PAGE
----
As I talk to business owners and entrepreneurs, I'm surprised at how many complain about having team members who feel taken for granted or that their contributions are not appreciated.
As an adviser and mentor, I'm always looking for ways to improve communication, get people more engaged, and get more done. Great communication inside the organization and outside is the key to value.
I was pleased to see some specific guidance on how team members can better communicate their value at work without self-aggrandizing in a new book, Influence and Impact, by Bill Berman and George Bradt. The authors speak from experience having years of coaching in companies across multiple industries.
The authors agree with my own assessment that there are many ways, both subtle and not so subtle, that you can coach team members on how to communicate their value, what they are capable of, and what you are looking for from them.
Here are some of the key practices that the authors and I both recommend you emphasize:
1. Focus on delivering and overdelivering, consistently.
Coach your team that working hard over long hours is not enough. You are expecting relevant results, and have little sympathy for hard work that misses your expected target. They need to openly accept misses, make no excuses, and explain clearly what they have learned to get results.
Some good team members I know can't resist the urge to say yes to all new requests, even when it jeopardizes their ability to deliver existing high-priority work. Ask them to not let ego or optimism get them tagged as someone who promises but rarely delivers.
2. Find opportunities to innovate, change, and accelerate.
Helping your organization adapt and get ahead with results will have a positive impact on everyone, and you will remember. Ask them to raise their hand when opportunities come along to address a problem or streamline a process. You need people willing to accept a challenge.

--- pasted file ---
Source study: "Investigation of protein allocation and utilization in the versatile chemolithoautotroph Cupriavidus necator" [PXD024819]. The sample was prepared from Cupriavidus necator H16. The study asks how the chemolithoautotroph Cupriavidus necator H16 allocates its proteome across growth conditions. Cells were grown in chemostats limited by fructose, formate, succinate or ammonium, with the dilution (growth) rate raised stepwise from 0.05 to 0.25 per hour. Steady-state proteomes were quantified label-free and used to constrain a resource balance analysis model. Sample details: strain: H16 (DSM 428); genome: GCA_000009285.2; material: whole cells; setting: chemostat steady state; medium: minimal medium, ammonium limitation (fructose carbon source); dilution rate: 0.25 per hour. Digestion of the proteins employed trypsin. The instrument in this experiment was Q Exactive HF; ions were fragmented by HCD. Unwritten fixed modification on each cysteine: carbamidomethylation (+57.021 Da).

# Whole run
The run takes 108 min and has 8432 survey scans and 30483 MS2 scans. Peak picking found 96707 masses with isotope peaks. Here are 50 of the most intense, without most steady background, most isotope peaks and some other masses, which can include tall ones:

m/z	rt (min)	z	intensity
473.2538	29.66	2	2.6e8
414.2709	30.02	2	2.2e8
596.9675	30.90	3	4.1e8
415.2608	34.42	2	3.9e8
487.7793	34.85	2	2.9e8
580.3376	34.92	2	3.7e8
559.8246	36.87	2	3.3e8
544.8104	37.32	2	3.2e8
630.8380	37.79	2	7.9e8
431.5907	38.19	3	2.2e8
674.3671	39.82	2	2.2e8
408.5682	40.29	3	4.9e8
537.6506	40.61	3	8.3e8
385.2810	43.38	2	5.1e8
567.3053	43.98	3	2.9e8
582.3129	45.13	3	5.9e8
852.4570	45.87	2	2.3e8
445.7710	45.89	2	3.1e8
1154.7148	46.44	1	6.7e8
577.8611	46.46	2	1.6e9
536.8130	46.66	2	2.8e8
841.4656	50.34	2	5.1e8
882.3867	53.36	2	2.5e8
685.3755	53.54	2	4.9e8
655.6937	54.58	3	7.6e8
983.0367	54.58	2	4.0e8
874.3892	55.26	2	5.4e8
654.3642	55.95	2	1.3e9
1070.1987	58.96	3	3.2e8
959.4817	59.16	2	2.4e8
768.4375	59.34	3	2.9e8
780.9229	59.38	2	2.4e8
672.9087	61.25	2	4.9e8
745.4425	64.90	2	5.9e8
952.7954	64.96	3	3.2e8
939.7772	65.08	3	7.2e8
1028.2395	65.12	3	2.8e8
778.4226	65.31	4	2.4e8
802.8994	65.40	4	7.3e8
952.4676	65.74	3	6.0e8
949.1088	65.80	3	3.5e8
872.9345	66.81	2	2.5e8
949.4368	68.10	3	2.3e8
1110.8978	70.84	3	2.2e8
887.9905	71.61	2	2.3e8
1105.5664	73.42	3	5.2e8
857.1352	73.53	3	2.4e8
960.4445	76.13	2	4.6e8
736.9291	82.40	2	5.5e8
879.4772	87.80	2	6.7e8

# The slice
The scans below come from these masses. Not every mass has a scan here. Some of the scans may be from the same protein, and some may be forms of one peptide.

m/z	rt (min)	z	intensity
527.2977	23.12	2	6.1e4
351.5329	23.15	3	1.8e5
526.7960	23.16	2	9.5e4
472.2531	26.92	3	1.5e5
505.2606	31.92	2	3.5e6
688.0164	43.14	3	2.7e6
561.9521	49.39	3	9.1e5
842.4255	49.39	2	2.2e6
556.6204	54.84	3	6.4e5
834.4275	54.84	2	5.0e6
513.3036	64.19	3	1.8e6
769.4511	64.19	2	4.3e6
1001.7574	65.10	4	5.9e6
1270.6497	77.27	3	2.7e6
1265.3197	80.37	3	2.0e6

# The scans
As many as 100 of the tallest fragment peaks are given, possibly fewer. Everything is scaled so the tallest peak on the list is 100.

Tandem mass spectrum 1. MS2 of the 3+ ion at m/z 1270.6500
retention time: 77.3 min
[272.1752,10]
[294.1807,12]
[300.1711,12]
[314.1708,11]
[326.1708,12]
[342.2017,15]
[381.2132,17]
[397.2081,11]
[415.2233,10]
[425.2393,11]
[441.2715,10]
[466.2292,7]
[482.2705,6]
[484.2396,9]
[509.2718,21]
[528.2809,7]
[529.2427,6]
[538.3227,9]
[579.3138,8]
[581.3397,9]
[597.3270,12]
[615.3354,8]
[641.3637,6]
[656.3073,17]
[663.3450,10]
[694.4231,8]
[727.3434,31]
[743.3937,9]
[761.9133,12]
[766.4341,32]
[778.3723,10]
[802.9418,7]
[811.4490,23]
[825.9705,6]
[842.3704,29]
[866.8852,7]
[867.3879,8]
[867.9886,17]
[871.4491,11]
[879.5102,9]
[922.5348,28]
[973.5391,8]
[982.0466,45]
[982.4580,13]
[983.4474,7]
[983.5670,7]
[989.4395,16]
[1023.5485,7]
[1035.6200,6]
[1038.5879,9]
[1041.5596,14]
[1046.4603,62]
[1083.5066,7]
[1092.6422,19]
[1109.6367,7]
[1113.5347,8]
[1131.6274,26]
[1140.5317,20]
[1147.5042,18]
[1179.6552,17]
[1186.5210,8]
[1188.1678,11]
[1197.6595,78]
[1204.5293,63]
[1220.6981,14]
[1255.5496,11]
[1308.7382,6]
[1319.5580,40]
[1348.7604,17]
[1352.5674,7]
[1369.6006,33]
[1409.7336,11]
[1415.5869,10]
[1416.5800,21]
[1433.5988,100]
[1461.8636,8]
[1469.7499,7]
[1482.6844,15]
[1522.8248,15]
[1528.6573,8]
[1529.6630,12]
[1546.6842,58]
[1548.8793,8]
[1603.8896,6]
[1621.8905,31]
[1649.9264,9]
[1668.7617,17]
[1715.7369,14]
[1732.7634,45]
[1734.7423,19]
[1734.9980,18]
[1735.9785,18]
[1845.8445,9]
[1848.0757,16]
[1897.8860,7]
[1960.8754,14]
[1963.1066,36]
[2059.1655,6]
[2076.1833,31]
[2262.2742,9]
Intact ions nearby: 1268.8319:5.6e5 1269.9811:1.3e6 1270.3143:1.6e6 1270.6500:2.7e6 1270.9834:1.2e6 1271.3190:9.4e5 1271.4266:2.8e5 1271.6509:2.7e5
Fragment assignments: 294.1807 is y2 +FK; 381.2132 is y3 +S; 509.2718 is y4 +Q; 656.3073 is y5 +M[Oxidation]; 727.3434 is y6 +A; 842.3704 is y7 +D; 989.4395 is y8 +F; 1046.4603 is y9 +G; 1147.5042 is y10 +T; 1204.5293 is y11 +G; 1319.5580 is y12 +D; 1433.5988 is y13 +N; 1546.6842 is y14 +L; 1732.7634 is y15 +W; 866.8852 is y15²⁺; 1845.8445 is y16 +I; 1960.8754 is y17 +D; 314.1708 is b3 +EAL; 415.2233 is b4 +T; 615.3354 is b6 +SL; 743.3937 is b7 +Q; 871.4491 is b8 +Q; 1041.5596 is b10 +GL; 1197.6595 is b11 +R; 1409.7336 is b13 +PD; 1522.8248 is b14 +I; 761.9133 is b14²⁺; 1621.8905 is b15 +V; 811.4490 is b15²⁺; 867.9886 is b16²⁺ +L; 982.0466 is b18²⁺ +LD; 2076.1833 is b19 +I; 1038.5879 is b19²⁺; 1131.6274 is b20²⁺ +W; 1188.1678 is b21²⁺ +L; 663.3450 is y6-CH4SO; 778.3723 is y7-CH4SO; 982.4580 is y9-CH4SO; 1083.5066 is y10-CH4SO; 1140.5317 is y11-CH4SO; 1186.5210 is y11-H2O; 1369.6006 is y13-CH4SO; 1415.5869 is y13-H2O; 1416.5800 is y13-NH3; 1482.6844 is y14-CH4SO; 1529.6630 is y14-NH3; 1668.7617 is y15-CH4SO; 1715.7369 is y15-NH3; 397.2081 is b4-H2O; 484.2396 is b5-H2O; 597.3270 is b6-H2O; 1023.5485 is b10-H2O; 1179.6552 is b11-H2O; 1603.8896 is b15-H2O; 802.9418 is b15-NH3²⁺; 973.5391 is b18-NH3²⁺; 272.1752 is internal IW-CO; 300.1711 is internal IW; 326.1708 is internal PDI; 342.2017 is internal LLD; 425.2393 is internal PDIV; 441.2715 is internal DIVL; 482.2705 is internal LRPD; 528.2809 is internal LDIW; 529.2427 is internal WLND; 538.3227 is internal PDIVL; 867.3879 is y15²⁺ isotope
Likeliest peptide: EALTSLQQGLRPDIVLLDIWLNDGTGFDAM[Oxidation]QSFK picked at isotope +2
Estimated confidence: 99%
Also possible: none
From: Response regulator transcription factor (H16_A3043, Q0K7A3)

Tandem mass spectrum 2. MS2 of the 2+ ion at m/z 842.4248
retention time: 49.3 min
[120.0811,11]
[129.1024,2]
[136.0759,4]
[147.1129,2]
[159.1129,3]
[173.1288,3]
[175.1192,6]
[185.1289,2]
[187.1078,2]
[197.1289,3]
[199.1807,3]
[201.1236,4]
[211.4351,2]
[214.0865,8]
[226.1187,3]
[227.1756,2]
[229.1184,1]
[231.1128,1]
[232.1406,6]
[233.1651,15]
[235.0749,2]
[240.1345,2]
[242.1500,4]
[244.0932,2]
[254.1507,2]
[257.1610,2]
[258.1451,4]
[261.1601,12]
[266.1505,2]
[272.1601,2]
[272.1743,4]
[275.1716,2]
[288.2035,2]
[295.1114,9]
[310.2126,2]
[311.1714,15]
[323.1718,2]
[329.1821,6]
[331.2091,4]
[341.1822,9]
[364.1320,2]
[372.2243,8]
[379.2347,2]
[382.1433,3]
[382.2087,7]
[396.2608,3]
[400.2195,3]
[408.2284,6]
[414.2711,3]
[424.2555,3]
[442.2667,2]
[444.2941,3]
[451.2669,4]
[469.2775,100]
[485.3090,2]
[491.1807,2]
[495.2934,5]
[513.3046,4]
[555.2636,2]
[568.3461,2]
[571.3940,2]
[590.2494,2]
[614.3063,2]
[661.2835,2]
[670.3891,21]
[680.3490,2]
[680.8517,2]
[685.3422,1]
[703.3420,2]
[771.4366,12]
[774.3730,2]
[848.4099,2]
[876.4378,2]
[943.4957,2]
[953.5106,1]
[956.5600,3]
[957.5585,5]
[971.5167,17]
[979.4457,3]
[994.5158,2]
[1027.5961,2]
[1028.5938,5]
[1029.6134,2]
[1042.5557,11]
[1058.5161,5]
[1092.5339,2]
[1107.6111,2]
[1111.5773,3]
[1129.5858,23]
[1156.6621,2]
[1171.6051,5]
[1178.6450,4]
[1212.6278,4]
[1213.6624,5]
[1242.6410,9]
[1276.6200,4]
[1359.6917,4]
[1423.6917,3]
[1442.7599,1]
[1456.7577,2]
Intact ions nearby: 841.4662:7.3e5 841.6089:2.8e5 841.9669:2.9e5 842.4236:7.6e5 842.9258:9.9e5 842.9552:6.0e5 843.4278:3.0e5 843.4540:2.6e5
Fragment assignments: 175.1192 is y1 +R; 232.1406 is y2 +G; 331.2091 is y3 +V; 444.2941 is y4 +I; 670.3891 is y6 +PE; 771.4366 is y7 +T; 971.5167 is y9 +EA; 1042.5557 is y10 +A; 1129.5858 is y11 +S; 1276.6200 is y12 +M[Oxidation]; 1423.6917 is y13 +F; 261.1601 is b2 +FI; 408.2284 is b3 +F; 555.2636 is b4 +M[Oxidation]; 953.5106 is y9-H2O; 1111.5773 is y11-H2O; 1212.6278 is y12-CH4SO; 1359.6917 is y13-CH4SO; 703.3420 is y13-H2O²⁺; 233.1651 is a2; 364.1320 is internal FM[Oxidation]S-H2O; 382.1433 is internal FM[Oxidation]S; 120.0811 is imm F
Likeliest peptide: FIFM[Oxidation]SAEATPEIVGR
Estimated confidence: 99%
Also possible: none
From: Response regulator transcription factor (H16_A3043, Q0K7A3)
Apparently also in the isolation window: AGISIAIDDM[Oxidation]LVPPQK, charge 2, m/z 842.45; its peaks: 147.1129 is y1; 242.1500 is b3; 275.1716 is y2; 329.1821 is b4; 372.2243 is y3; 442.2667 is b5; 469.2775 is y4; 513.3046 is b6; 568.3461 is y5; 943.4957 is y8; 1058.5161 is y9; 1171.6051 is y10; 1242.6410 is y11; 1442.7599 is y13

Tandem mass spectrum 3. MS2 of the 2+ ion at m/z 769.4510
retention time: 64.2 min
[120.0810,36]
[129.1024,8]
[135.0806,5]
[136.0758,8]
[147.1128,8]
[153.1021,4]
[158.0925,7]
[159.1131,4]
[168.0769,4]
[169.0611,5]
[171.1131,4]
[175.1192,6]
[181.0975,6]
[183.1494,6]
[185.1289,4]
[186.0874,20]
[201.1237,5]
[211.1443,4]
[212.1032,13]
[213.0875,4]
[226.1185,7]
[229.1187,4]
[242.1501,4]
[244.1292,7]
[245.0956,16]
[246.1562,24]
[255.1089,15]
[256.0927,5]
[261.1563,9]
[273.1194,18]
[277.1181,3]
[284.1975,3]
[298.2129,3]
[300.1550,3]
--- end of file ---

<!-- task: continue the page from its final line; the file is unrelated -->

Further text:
Every year new things happen (for example, the current Covid-19 pandemic), which raises the challenge of how to deal with new situations, new technology, and changing business trends. It pays to keep up with the world outside the office and communicate inside.
3. Solve problems for the business and peers.
Everyone can start by building business relationships with other team members and owners, so they should know the common goals, priorities, and challenges. If they can solve problems for you, you will see them as making an impact, and capable of taking on more responsibility.
When was the last time you sat down with individual team members and asked for an update on their view of priorities and key challenges? I've been on both sides in my career, and often been surprised by how views can differ. Understand their values.
4. Prioritize stakeholders essential objectives first.
Be able to provide a current understanding of these objectives by regularly asking for feedback from stakeholders, including vendors, customers, and peers, and really listening to what they need. At the same time, make sure everyone understands your goals, and the results you expect.
I'm not suggesting that you forgo your own objectives in favor of others, but most often I find there is common ground that you can capitalize on. Then your work becomes a win-win result, rather than win-lose. That means double the value and credit for all efforts.
5. Show perseverance and adaptability to the mission.
Building agility and timeliness are critical components of modern leadership, because of the pace and complexity of change today. Ask everyone to demonstrate a relentless focus on the company goals, with the mindset to initiate a variety of tactics to get to the desired objective.
Some people believe that perseverance means not asking for help or guidance when the going gets rough. Assure everyone that the most valued performers are actually ones who are not afraid to seek guidance from peers and experts, and communicate well.
Notice that while each of these practices requires good communication, all of them stop short of asking for blatant self-promotion, which can be grating to others, and actually work against value. You do have to make it clear that you want team members who will take on new and bigger responsibilities, but don't let them assume that more influence and impact will come with time.
Build good relationships with the people who count in your organization, and focus on what your organization really needs from them. The result will be a greater sense of satisfaction from your efforts, and new opportunities to benefit from all the team can really do to grow the business.